What have been the benefits and challenges of the restructure process of Country SA LHN with the establishment of the new 6 Local Health Networks?
In terms of my experience of it, I went from being Chief Operating Officer of Country Health, responsible for 61 hospitals as acting as the Interim Chief Operating Officer, to being Chief Executive Officer of one of the new LHN’s made up of a region of country health.
The purpose of the change was to bring decision making closer to the communities affected by the decisions, to give communities, consumers and clinicians a voice in decisions made about their health services. The challenge, of course, is delivering on that and delivering that relatively quickly. But in an organisation that is going through a change with the establishment of boards, prior to the change, the CEO of Country Health reported to the Chief Executive of SA Health, that then reported to the minister. Now, the CEO’s like myself all report to a skills-based board, that report to the minister. The change in the relationship that creates with the department that is still the primary funder, and still has to coordinate the health system. Those have been the challenges and I think the role of the department in coordinating the system gets really interesting when you’ve got emergencies that require system-wide coordination, such as the recent bushfires in South Australia or the threat of COVID-19.
When you are recruiting for a senior executive to join your team, what are the key attributes you look for in the person, apart from technical skills and experience?
I guess the key attributes are adaptability and the diversity of their experience. It’s not apart from experience, but when we look at the experience we are looking at the diversity of that experience, not just experience and whatever the discipline is. We also look at their ability to fit the culture and to contribute to effecting desired changes in the organisational culture.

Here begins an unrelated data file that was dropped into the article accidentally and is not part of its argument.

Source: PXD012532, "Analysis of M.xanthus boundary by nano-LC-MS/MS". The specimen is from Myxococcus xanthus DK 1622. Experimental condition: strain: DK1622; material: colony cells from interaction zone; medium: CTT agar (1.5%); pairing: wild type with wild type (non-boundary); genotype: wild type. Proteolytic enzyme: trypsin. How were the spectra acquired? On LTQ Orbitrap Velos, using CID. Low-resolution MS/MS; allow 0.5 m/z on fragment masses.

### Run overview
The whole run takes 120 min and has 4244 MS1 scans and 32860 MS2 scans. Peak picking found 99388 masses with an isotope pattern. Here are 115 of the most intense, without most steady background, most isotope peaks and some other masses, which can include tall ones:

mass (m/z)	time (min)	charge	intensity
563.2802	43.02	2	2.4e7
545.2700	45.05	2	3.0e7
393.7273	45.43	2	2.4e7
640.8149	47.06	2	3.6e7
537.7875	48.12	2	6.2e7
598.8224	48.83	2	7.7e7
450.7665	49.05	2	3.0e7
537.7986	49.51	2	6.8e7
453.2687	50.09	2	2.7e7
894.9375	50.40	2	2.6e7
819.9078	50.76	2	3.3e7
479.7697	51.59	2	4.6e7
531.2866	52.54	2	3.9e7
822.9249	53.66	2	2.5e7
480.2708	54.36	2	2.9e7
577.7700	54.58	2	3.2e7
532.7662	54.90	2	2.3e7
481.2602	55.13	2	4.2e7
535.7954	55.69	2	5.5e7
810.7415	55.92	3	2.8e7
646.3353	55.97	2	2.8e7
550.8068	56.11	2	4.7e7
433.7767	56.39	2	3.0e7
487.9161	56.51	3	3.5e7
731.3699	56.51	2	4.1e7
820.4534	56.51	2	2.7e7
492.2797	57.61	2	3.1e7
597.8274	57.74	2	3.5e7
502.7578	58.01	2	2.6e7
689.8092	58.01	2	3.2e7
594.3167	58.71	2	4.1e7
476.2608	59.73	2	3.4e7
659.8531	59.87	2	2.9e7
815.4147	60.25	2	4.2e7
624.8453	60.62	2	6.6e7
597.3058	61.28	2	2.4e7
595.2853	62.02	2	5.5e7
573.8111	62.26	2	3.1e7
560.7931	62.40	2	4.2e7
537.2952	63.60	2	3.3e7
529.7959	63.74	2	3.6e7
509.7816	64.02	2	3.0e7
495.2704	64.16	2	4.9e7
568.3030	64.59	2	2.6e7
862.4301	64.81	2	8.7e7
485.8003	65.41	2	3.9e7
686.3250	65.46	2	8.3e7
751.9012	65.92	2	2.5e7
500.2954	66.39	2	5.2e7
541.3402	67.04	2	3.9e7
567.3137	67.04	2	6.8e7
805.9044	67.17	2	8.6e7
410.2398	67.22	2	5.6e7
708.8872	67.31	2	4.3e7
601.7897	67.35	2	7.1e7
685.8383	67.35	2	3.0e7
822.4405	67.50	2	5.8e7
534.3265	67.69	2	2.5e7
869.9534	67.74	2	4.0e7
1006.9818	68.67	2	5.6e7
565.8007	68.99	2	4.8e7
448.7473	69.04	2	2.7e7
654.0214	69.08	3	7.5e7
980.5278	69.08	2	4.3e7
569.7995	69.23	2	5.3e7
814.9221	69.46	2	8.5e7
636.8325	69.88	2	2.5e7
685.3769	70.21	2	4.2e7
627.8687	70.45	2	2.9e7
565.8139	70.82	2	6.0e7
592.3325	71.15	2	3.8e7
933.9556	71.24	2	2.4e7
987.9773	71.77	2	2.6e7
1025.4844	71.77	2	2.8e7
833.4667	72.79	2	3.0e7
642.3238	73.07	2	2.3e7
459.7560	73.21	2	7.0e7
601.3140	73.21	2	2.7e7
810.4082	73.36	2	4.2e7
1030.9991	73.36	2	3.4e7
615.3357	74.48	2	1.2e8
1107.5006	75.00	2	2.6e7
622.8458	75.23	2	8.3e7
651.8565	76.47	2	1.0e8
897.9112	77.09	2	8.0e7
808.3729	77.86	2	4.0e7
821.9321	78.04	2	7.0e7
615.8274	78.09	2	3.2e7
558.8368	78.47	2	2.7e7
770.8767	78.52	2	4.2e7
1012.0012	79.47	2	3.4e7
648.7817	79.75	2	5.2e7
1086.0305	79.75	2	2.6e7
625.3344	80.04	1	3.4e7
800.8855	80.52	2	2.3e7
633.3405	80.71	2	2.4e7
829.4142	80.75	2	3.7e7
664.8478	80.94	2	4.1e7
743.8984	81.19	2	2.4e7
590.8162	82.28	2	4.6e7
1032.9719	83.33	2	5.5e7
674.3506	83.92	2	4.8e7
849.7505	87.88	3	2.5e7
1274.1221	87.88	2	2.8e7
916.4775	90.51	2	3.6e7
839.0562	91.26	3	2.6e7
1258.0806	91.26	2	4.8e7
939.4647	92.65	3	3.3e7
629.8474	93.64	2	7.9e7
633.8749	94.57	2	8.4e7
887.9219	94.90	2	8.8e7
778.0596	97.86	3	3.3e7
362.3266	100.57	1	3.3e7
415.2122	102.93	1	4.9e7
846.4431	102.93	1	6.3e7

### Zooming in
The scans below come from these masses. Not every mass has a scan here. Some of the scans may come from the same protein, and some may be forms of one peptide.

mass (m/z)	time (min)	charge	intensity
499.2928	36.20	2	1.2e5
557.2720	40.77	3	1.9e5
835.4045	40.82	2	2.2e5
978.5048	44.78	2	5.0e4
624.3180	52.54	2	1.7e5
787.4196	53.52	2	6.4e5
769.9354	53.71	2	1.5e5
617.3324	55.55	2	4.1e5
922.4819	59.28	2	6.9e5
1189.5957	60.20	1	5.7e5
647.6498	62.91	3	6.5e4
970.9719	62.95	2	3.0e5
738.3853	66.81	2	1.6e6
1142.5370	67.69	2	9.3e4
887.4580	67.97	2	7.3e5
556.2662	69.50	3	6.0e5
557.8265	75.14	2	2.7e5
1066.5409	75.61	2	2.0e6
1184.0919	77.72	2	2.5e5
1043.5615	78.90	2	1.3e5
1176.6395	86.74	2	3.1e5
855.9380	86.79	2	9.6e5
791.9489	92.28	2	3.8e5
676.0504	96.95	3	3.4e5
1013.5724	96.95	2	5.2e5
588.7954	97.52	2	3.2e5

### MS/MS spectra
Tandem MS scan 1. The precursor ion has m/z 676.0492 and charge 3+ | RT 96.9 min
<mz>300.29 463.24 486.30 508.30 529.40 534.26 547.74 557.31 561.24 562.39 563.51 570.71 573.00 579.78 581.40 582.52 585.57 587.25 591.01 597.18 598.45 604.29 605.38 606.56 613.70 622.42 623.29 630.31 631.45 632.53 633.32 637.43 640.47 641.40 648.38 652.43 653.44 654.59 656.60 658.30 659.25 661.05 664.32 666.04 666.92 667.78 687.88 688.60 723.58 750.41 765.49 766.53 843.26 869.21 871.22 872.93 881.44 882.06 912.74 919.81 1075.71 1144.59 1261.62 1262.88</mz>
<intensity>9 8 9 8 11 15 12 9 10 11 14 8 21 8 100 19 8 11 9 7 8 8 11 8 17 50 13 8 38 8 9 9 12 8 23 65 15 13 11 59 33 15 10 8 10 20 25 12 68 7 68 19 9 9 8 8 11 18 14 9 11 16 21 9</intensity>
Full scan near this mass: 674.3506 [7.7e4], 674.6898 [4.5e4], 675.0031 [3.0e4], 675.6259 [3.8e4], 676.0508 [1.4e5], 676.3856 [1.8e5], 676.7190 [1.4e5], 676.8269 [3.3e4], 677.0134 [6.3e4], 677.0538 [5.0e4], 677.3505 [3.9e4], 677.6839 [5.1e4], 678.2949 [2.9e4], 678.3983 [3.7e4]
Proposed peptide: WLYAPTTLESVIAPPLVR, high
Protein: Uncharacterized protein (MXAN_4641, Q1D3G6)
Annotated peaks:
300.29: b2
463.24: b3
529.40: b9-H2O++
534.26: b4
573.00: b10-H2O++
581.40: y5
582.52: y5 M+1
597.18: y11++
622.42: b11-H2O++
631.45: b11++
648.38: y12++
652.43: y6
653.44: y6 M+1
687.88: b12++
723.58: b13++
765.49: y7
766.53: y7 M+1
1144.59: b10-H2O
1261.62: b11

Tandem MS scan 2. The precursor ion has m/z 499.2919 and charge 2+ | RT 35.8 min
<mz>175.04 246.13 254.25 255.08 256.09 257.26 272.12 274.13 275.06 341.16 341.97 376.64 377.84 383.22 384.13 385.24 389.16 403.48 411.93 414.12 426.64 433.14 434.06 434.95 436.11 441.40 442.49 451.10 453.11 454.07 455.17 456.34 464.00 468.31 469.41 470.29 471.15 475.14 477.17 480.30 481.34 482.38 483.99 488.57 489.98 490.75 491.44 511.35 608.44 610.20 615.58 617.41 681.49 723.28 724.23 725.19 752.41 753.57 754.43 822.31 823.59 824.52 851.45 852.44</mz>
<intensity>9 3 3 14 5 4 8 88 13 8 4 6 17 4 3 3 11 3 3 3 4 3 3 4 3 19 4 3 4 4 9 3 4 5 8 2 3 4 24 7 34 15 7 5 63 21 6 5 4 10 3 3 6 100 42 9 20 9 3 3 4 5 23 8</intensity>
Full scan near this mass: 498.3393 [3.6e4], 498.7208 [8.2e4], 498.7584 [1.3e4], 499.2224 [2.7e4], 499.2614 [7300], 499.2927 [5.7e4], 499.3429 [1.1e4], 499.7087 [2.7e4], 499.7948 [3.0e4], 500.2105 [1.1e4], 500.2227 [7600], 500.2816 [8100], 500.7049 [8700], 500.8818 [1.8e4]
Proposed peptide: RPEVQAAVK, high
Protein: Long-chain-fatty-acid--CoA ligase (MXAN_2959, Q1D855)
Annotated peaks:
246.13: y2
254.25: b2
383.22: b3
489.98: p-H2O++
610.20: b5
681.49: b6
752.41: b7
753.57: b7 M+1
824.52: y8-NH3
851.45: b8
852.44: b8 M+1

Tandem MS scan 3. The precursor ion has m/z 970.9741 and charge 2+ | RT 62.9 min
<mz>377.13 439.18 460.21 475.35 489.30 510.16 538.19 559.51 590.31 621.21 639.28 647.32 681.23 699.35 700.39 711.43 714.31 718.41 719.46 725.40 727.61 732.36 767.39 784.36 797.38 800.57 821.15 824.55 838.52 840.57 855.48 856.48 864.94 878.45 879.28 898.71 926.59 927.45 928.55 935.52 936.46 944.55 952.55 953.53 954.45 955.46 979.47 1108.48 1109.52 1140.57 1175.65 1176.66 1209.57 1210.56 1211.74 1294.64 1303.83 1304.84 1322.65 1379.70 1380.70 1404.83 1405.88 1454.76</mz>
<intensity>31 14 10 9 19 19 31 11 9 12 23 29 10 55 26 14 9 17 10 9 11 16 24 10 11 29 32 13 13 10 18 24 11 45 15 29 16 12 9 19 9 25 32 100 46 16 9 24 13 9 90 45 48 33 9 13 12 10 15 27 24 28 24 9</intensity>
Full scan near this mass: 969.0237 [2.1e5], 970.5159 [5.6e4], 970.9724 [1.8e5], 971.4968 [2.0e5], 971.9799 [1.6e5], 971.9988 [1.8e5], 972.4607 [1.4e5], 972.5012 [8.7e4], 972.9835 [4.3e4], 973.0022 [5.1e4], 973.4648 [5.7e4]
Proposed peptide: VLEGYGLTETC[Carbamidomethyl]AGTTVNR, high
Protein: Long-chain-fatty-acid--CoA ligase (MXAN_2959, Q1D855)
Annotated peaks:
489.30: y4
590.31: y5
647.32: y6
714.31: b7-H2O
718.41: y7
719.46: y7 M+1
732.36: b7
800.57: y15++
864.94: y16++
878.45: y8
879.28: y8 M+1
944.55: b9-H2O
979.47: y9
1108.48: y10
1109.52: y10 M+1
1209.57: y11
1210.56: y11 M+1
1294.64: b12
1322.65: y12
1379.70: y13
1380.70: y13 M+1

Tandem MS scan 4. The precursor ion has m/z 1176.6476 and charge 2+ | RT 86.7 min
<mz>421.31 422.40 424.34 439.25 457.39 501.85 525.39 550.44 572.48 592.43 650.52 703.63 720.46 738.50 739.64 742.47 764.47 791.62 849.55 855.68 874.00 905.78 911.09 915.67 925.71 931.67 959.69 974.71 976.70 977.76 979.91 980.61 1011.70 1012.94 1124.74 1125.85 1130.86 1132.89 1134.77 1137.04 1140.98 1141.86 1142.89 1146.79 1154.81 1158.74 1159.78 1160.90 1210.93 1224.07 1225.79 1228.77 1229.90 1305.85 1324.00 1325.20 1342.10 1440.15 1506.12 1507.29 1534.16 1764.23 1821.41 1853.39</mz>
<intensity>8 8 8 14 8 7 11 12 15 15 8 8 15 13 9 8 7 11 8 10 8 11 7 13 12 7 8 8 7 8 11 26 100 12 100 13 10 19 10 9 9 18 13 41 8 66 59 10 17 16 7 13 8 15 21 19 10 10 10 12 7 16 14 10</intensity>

Diversity is becoming a prominent issue. How have you seen the companies and boards that you are working with evolve and manage these issues?
Diversity means lots of different things, to lots of different people. We have diverse workplaces, diverse client base, diversity of services that we provide aimed at meeting the needs of different populations and different groups within those populations. Increasingly, we try to provide services that are individualised to every individual’s wants and needs. But we struggle because we’re trying to do it as one single large organisation. To me, it comes back a little bit back to some lessons from New Zealand.
In New Zealand, we have the Treaty of Waitangi and without going into the history of New Zealand and what’s right and wrong with that. The treaty essentially has three sections, and these relate to three principles; partnership, protection and participation.
The first principle is about partnership, and by partnership, I mean bringing any group in as a partner and supporting them to help us meet their needs. Protection of their rights, their individuality, their culture and their customs. Finally, participation, this is the right to participate in decision making that affects them. Whether it’s them as an individual consumer or client, as an individual staff member, or whether it’s their right to participate in the provision of services. So if you think of a particular ethnic group or particular consumer group, their right to be served by people that are familiar with them in the delivery of health services, their right to participate in the governance of health services, and the government generally. If you use those three P’s as a guiding principle, generally they meet the needs of most diverse groups.
Who has inspired you both in your career?
I’ve been inspired by different people at different times. Some of the CEO’s that I’ve worked with have inspired me, some of them not so much, and there are particular CEO’s I’ve worked with that have inspired me more than others. I think some would be surprised by that. One person in particular that inspired me was Kevin Hague, who was the CEO of the West Coast District Health Board back when I was Chief Financial Officer. Prior to that, he was responsible for planning and funding, so funding external services, but really his focus on population health, on understanding the needs of the population and directing services in ways of shifting resources and ways to meet those diverse needs. Inspired me really and probably got me interested in managing systems instead of services.
What are your top tips for aspiring leaders?
I guess the top tip is to stay focused on your reason for being, in health, it’s about patients, consumers, populations and health outcomes. So be clear what it is that you’re there for and to never lose focus on that.